On Mother!, Truth, Lies and Being Critical


By Jo Hanning, 4th Year Fine Art student at Duncan of Jordanstone, Dundee.



The evening after my first day of work at the Scotland+Venice exhibition I went to see the premier of Darren Aronofsky’s “Mother!” at the Venice Film Festival on Lido. So far, so exciting.

However what followed was 121 minutes of such intense and far fetched film work as to leave me and my fellow newly met invigilators completely at a loss and mildly traumatised. As for the rest of the audience, well you may have read about that.

There were several hundred sat in that theatre. Towards the last 15 minutes of the film they made their presence and opinions known. They booed, hissed, shouted “BASTA!” (ENOUGH!) They left in droves and headed to the bar outside in search of strong spirits. One man actually walked up to the screen and gave it the finger.

Now this was exciting.

On the walk back into town my fellow invigilators and I made similarly intense, if slightly more constructive proclamations.

“I mean were they trying to be that heavy handed?”

“Terrible. Just bad bad bad.”

“Aronofsky doesn’t surely feel that way about women?”

“What even was that? I feel violated”


I will try and keep my writings somewhat spoiler free. This is not a review of “Mother!” but instead a discussion on why it is very important to be able to be critical of work. I counted myself a fan of Aronofsky’s and for most of the film remained wholly unsure of what I was seeing and whether it was actually good. It certainly wasn’t enjoyable.

In the days that followed I had some really interesting discussions about the film, picking apart the heavy references it made to films such as Rosemary’s Baby and tried to work out what Aronofsky’s intent was and wondered if his intended message was as obvious and as misogynistic as it had seemed to be. I had enjoyed his previous works and had been reading distressingly glowing reviews for Mother! In the days following the premiere. In short I wanted to avoid an emperor’s new clothes type situation.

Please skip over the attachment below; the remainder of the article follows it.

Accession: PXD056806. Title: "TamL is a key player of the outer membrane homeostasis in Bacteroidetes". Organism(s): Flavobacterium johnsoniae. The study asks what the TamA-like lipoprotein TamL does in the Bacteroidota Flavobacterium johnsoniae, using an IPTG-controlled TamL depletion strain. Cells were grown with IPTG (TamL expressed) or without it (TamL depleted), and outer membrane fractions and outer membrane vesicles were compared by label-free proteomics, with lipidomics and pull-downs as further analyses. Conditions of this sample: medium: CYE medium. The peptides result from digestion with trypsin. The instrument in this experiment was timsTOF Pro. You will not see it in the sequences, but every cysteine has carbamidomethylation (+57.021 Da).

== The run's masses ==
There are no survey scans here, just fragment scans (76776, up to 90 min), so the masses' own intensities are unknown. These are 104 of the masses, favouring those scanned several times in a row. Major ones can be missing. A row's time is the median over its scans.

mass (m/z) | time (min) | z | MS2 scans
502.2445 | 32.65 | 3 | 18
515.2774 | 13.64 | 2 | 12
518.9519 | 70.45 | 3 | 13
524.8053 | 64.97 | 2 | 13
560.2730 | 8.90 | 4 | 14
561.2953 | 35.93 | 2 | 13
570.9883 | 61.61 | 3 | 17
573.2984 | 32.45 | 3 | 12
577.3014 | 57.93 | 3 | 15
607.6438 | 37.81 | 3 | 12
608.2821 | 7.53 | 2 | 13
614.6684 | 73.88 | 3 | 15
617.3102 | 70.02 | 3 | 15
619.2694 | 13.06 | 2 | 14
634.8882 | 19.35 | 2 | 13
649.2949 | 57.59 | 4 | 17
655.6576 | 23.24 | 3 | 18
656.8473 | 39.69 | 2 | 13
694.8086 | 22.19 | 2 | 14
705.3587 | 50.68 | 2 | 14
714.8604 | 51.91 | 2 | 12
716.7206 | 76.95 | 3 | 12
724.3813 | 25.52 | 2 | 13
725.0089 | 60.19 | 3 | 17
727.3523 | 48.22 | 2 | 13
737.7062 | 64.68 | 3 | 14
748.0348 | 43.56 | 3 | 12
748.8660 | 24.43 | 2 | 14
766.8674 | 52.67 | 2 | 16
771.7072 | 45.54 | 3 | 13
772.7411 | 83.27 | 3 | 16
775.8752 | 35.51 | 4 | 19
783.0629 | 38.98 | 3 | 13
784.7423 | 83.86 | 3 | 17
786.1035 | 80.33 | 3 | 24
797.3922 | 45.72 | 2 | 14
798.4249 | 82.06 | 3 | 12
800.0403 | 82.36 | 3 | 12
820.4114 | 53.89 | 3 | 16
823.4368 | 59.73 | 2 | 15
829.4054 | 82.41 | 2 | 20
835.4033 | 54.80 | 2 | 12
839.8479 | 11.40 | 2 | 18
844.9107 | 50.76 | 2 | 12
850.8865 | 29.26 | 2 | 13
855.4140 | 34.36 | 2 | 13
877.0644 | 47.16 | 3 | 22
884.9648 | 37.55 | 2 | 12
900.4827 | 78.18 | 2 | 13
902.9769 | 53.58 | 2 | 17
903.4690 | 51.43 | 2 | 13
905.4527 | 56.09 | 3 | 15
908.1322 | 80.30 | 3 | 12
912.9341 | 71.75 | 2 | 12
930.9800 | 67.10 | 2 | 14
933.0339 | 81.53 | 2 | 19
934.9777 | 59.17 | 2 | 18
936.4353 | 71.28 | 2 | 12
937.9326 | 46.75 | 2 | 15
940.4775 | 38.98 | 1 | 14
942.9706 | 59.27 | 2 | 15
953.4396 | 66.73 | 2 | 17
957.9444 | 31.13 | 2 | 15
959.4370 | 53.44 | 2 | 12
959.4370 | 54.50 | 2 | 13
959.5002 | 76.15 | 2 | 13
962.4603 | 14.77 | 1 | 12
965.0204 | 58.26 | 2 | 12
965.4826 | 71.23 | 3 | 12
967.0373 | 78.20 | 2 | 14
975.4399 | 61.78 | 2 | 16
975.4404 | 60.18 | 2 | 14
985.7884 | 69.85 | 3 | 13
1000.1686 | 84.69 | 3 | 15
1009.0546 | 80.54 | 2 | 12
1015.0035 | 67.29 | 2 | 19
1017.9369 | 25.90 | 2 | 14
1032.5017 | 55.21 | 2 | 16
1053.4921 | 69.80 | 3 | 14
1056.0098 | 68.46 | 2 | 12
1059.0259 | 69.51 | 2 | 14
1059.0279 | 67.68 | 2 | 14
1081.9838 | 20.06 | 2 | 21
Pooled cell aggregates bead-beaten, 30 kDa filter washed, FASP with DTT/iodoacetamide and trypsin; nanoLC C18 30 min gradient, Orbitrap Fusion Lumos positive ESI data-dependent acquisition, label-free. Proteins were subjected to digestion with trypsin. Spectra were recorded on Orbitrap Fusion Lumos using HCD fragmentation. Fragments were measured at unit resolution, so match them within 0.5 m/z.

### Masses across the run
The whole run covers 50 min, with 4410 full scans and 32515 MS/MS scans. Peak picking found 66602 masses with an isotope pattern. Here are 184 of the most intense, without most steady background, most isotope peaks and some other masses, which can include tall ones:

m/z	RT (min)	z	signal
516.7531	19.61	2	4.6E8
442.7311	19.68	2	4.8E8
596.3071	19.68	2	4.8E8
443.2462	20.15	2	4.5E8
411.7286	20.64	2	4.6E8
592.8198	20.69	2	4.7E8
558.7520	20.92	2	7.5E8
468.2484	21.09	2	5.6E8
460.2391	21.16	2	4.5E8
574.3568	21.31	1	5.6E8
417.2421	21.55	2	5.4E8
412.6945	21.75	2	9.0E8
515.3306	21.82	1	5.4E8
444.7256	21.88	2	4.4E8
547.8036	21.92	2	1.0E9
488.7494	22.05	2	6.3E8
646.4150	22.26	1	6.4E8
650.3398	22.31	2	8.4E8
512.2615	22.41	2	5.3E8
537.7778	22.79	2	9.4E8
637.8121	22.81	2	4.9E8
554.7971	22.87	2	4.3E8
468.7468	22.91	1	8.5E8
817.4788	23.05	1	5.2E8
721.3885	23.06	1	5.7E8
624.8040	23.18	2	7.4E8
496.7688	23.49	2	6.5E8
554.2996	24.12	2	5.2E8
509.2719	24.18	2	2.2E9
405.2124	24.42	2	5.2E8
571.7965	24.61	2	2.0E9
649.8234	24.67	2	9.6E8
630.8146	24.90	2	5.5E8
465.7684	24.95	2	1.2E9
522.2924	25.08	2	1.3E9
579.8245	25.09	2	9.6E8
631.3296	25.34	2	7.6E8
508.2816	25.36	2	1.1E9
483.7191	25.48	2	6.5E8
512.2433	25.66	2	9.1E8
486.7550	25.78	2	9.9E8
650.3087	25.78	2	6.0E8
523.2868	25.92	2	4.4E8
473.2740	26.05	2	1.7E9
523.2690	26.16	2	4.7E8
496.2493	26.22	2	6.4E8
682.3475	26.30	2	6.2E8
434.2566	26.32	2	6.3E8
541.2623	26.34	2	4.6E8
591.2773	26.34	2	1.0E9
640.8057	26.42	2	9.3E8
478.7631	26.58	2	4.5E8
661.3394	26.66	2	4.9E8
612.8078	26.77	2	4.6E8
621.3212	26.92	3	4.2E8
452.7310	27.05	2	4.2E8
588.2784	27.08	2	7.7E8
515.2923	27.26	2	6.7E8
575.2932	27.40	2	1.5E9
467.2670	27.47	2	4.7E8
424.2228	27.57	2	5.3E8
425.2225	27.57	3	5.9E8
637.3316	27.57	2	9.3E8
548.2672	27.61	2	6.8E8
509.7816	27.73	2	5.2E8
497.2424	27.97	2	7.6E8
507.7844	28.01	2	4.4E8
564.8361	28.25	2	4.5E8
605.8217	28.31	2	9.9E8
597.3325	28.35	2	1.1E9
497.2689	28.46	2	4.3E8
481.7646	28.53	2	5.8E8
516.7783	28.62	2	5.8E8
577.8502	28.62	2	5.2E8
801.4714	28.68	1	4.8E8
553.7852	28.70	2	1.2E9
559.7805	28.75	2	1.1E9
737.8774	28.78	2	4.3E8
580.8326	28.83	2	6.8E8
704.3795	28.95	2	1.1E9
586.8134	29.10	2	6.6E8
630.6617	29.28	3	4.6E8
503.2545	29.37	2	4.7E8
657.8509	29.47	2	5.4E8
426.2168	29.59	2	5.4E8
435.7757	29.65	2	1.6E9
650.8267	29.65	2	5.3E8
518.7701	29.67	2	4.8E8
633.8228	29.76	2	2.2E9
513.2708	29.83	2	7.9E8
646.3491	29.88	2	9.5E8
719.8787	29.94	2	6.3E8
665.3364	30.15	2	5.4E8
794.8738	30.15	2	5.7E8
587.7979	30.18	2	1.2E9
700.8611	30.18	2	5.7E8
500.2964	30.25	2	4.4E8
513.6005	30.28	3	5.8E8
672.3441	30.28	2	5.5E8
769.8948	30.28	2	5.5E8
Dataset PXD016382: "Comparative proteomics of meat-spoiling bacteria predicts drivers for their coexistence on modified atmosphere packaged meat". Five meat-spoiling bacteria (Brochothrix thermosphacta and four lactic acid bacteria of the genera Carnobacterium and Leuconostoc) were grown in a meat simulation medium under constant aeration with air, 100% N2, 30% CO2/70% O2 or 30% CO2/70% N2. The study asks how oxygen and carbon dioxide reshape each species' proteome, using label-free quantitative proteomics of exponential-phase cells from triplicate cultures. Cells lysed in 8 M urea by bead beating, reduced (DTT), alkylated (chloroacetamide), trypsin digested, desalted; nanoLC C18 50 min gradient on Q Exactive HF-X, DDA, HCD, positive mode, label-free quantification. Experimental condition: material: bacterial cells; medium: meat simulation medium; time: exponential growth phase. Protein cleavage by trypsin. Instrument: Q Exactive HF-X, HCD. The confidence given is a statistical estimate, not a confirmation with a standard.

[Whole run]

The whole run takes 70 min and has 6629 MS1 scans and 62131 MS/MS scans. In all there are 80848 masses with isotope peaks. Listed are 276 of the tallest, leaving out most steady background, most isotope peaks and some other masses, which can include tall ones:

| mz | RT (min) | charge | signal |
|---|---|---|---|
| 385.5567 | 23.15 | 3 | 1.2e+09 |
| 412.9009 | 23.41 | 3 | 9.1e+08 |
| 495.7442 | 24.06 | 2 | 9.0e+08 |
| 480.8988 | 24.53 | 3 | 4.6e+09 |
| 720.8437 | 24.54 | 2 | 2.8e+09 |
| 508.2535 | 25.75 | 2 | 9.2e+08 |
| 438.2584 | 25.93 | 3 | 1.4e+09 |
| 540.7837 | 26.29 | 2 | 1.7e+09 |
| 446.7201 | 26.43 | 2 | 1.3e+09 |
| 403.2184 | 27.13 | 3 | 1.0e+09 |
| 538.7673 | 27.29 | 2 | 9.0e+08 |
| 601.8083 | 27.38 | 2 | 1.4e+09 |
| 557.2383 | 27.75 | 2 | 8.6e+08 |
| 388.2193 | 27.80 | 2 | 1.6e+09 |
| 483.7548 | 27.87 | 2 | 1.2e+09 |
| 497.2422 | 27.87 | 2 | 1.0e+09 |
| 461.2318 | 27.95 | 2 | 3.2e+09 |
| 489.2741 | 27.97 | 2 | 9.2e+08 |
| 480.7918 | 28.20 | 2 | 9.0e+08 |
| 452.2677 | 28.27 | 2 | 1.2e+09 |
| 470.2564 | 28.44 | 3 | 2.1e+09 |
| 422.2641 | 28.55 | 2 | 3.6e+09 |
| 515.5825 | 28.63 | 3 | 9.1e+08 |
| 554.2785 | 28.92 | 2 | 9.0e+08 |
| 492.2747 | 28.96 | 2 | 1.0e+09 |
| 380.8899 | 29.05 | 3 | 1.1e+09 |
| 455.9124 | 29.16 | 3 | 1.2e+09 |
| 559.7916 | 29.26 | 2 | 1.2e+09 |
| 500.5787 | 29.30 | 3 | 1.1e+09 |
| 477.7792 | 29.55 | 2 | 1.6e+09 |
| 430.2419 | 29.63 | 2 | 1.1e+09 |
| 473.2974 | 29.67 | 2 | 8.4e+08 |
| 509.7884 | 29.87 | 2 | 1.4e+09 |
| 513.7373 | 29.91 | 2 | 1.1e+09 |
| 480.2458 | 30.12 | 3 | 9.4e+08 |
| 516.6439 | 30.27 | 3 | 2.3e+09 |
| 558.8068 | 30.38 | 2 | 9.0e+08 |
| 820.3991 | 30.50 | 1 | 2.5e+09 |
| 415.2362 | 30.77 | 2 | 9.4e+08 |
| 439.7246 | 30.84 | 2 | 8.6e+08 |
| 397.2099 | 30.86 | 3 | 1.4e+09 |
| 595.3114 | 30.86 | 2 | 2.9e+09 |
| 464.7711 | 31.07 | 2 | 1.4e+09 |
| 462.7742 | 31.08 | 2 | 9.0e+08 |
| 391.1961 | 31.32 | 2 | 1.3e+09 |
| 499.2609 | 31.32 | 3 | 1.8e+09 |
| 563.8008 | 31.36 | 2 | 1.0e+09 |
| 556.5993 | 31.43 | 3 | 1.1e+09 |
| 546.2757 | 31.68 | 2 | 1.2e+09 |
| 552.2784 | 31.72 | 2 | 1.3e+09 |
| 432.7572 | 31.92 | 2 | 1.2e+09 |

Now nearing the end of my four week stay in Venice and having seen as much of the Giardini, Arsenale, National participants and Collateral events as I could, I see that my discussions about Mother! In those first few days really sparked off a change in the way I experienced art work. I became more critical, I challenged the work I was seeing. This was Venice after all. Were the artists and curators making the right choices? What did I actually engage with and enjoy instead of just feeling like I should say I liked.

Hype plays a big part in the Venice Biennale. I found myself researching which events had the biggest queues during opening week. I poured over reviews for Anne Imhof of the German Pavillion’s work Faust. I had really enjoyed the performance, winner of the Golden Lion, but wanted to be sure that I liked it for what it was, and not how popular it was. I kept telling myself that I, having seen it once, returned the very next morning and queued for a whole hour while being besieged by mosquitoes, I must have enjoyed it.

I think a very important part about being critical is to trust your own opinions, let yourself be excited and enchanted about exhibitions because at the end of the day, you do truly want to be swept off your feet and discover something you love. For my own studio practice, I want to have confidence in my own decisions, I want to know what I think works well and I feel that seeing the huge amount of work I have and having discussions about it with the people I’ve met has truly helped me hone this skill. Sometimes you need to be brave and confident enough to stand up in a room of hundreds and fearlessly shout “Basta!”